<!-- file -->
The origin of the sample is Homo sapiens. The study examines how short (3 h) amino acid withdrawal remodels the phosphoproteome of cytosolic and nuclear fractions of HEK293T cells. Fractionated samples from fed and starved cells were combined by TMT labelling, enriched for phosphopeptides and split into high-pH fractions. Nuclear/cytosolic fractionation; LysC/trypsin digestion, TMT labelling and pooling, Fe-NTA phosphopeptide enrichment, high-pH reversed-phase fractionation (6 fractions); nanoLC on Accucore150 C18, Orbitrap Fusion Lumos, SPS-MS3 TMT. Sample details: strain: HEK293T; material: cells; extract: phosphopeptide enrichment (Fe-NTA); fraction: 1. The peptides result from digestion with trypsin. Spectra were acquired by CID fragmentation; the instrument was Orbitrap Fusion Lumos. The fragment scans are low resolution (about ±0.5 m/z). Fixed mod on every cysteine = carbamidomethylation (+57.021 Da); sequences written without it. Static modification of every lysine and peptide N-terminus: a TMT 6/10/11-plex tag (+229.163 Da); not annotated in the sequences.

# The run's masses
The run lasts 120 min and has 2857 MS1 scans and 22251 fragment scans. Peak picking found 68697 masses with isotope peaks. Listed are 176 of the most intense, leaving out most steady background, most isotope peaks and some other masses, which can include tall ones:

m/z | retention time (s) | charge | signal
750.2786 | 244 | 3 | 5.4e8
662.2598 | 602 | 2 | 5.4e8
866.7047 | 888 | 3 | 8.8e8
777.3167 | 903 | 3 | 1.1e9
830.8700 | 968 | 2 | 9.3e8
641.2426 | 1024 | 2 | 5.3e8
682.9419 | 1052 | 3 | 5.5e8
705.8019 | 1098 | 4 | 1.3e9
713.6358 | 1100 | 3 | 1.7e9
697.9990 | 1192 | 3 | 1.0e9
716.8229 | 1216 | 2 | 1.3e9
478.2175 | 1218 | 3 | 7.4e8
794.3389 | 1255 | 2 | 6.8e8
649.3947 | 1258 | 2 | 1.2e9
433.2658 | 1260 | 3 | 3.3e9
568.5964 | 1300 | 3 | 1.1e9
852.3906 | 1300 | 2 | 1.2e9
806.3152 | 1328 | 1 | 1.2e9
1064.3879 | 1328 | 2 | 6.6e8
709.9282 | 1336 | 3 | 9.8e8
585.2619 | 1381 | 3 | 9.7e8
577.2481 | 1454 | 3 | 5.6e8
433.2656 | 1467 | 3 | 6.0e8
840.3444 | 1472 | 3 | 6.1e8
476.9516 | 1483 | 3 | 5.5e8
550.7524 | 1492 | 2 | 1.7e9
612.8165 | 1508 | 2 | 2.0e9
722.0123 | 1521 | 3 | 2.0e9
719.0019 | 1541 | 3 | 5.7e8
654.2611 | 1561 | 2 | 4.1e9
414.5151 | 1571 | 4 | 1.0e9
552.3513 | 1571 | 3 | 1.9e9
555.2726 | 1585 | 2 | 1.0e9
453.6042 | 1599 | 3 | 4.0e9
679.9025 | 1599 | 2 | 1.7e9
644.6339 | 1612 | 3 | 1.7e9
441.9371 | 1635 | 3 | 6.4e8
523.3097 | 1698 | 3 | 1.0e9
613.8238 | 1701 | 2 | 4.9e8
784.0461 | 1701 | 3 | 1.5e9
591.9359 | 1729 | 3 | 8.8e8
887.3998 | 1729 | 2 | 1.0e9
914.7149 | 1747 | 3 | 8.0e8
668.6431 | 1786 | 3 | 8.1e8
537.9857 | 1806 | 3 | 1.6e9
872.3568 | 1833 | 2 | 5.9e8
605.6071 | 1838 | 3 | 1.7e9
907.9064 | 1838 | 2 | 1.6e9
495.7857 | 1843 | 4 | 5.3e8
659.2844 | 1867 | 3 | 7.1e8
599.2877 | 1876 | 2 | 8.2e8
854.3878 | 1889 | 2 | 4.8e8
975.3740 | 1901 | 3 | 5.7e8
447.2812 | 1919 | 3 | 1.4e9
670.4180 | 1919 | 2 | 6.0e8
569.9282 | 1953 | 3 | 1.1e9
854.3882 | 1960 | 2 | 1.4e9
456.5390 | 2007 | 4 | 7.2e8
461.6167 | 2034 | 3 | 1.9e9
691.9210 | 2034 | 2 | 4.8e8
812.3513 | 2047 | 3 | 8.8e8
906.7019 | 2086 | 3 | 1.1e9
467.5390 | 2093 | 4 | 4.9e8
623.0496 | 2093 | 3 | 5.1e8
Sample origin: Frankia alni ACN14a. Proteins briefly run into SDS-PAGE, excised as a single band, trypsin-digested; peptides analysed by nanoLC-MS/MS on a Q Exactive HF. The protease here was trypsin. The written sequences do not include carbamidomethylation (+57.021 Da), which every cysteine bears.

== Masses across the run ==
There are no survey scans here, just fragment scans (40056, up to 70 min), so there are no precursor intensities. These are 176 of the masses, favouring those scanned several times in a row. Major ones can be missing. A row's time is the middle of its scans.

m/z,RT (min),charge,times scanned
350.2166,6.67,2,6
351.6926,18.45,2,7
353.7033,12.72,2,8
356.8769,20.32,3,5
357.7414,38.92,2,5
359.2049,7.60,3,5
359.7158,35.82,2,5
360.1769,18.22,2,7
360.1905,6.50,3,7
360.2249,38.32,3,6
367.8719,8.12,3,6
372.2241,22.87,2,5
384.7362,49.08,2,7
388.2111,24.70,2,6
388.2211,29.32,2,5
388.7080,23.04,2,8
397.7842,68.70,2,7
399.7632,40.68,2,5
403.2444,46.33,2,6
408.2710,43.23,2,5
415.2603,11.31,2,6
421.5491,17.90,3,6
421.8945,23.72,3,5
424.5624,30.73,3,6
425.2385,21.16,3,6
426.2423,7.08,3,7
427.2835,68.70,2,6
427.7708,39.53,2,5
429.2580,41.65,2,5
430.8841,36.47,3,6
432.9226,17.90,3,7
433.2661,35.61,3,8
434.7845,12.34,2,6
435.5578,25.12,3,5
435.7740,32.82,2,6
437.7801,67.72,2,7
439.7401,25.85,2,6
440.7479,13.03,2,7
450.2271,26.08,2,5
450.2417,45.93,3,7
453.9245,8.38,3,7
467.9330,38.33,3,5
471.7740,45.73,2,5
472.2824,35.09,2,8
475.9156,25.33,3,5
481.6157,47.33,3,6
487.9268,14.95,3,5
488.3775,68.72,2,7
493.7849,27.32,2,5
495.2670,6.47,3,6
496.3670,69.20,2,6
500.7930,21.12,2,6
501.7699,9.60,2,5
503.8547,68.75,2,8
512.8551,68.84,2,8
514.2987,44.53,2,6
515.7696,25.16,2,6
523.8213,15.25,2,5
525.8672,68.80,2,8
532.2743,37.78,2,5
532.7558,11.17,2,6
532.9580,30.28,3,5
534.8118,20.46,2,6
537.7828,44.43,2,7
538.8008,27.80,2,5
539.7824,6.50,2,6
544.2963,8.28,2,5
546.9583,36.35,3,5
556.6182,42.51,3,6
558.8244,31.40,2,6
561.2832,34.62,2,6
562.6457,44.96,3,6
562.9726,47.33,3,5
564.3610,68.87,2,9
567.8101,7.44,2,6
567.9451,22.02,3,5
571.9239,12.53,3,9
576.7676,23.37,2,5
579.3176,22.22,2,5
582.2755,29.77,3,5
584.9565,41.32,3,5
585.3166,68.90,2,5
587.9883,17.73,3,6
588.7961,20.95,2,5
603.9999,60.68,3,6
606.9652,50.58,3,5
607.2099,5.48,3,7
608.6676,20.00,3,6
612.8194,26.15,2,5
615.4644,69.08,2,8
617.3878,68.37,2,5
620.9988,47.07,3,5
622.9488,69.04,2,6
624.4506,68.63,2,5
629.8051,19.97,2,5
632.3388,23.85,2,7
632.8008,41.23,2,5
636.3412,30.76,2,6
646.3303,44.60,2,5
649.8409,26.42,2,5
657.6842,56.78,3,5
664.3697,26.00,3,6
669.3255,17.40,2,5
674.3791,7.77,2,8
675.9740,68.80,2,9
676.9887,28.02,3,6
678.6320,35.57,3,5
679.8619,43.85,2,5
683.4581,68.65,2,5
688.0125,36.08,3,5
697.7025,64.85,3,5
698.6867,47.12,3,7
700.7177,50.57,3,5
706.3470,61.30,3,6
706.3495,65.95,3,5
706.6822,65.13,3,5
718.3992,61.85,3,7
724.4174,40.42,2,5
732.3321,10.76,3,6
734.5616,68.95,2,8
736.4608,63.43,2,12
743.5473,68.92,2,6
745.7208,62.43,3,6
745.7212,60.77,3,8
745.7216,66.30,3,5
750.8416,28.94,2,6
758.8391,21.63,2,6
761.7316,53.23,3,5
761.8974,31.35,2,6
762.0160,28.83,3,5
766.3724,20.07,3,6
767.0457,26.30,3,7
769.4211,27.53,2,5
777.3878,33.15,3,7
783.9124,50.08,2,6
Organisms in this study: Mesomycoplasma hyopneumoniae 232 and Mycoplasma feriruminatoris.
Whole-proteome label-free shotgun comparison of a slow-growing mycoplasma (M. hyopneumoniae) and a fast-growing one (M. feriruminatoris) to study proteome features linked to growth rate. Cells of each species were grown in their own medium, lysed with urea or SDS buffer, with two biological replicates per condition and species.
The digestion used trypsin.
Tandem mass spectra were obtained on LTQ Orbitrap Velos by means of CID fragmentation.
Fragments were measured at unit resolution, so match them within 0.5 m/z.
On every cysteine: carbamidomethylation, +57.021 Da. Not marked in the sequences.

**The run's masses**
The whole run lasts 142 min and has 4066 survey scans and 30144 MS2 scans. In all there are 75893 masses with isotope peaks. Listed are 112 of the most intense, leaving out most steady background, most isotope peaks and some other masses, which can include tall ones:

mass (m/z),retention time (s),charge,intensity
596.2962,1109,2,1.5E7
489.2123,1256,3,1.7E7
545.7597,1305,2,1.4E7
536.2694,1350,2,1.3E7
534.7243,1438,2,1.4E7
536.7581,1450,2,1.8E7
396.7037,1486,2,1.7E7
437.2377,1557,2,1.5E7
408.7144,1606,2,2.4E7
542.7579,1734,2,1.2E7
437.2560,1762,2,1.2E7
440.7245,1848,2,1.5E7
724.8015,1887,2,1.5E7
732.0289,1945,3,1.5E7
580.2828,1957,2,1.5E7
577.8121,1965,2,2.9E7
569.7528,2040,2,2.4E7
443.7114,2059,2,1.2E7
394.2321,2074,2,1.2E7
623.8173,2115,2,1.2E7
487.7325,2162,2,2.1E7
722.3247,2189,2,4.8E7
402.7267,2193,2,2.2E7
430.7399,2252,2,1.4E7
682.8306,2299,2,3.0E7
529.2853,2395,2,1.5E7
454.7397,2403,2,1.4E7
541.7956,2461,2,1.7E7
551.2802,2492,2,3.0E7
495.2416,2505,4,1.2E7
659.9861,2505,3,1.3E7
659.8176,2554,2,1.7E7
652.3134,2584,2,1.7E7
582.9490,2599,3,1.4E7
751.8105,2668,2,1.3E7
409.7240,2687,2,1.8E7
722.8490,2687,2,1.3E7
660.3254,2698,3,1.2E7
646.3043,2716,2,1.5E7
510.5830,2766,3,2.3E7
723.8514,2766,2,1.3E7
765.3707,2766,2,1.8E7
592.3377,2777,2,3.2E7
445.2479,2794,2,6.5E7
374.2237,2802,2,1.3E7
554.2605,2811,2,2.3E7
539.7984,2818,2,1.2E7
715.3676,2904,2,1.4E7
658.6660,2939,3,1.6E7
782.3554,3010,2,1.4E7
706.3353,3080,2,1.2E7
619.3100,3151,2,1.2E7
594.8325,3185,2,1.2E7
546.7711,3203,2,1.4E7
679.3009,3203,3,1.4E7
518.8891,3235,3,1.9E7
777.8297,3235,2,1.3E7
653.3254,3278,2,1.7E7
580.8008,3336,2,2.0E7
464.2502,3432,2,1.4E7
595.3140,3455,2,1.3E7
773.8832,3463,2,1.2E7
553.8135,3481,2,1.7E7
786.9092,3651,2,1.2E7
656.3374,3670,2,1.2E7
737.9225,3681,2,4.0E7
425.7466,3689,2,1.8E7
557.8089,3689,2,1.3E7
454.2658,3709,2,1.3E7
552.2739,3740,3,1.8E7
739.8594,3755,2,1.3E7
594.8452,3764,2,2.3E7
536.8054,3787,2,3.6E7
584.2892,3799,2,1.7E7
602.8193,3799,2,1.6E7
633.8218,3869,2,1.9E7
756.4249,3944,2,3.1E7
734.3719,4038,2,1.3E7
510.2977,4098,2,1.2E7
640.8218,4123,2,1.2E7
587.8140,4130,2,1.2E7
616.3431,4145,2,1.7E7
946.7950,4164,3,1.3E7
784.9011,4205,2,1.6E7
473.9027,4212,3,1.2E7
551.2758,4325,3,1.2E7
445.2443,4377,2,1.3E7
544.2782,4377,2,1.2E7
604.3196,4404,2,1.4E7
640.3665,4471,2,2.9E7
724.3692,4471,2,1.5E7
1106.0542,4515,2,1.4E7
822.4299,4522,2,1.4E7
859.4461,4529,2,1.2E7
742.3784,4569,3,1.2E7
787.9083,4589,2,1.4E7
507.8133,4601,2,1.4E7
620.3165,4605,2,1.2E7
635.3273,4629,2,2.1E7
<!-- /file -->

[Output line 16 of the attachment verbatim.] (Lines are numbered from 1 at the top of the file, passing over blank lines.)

478.2175 | 1218 | 3 | 7.4e8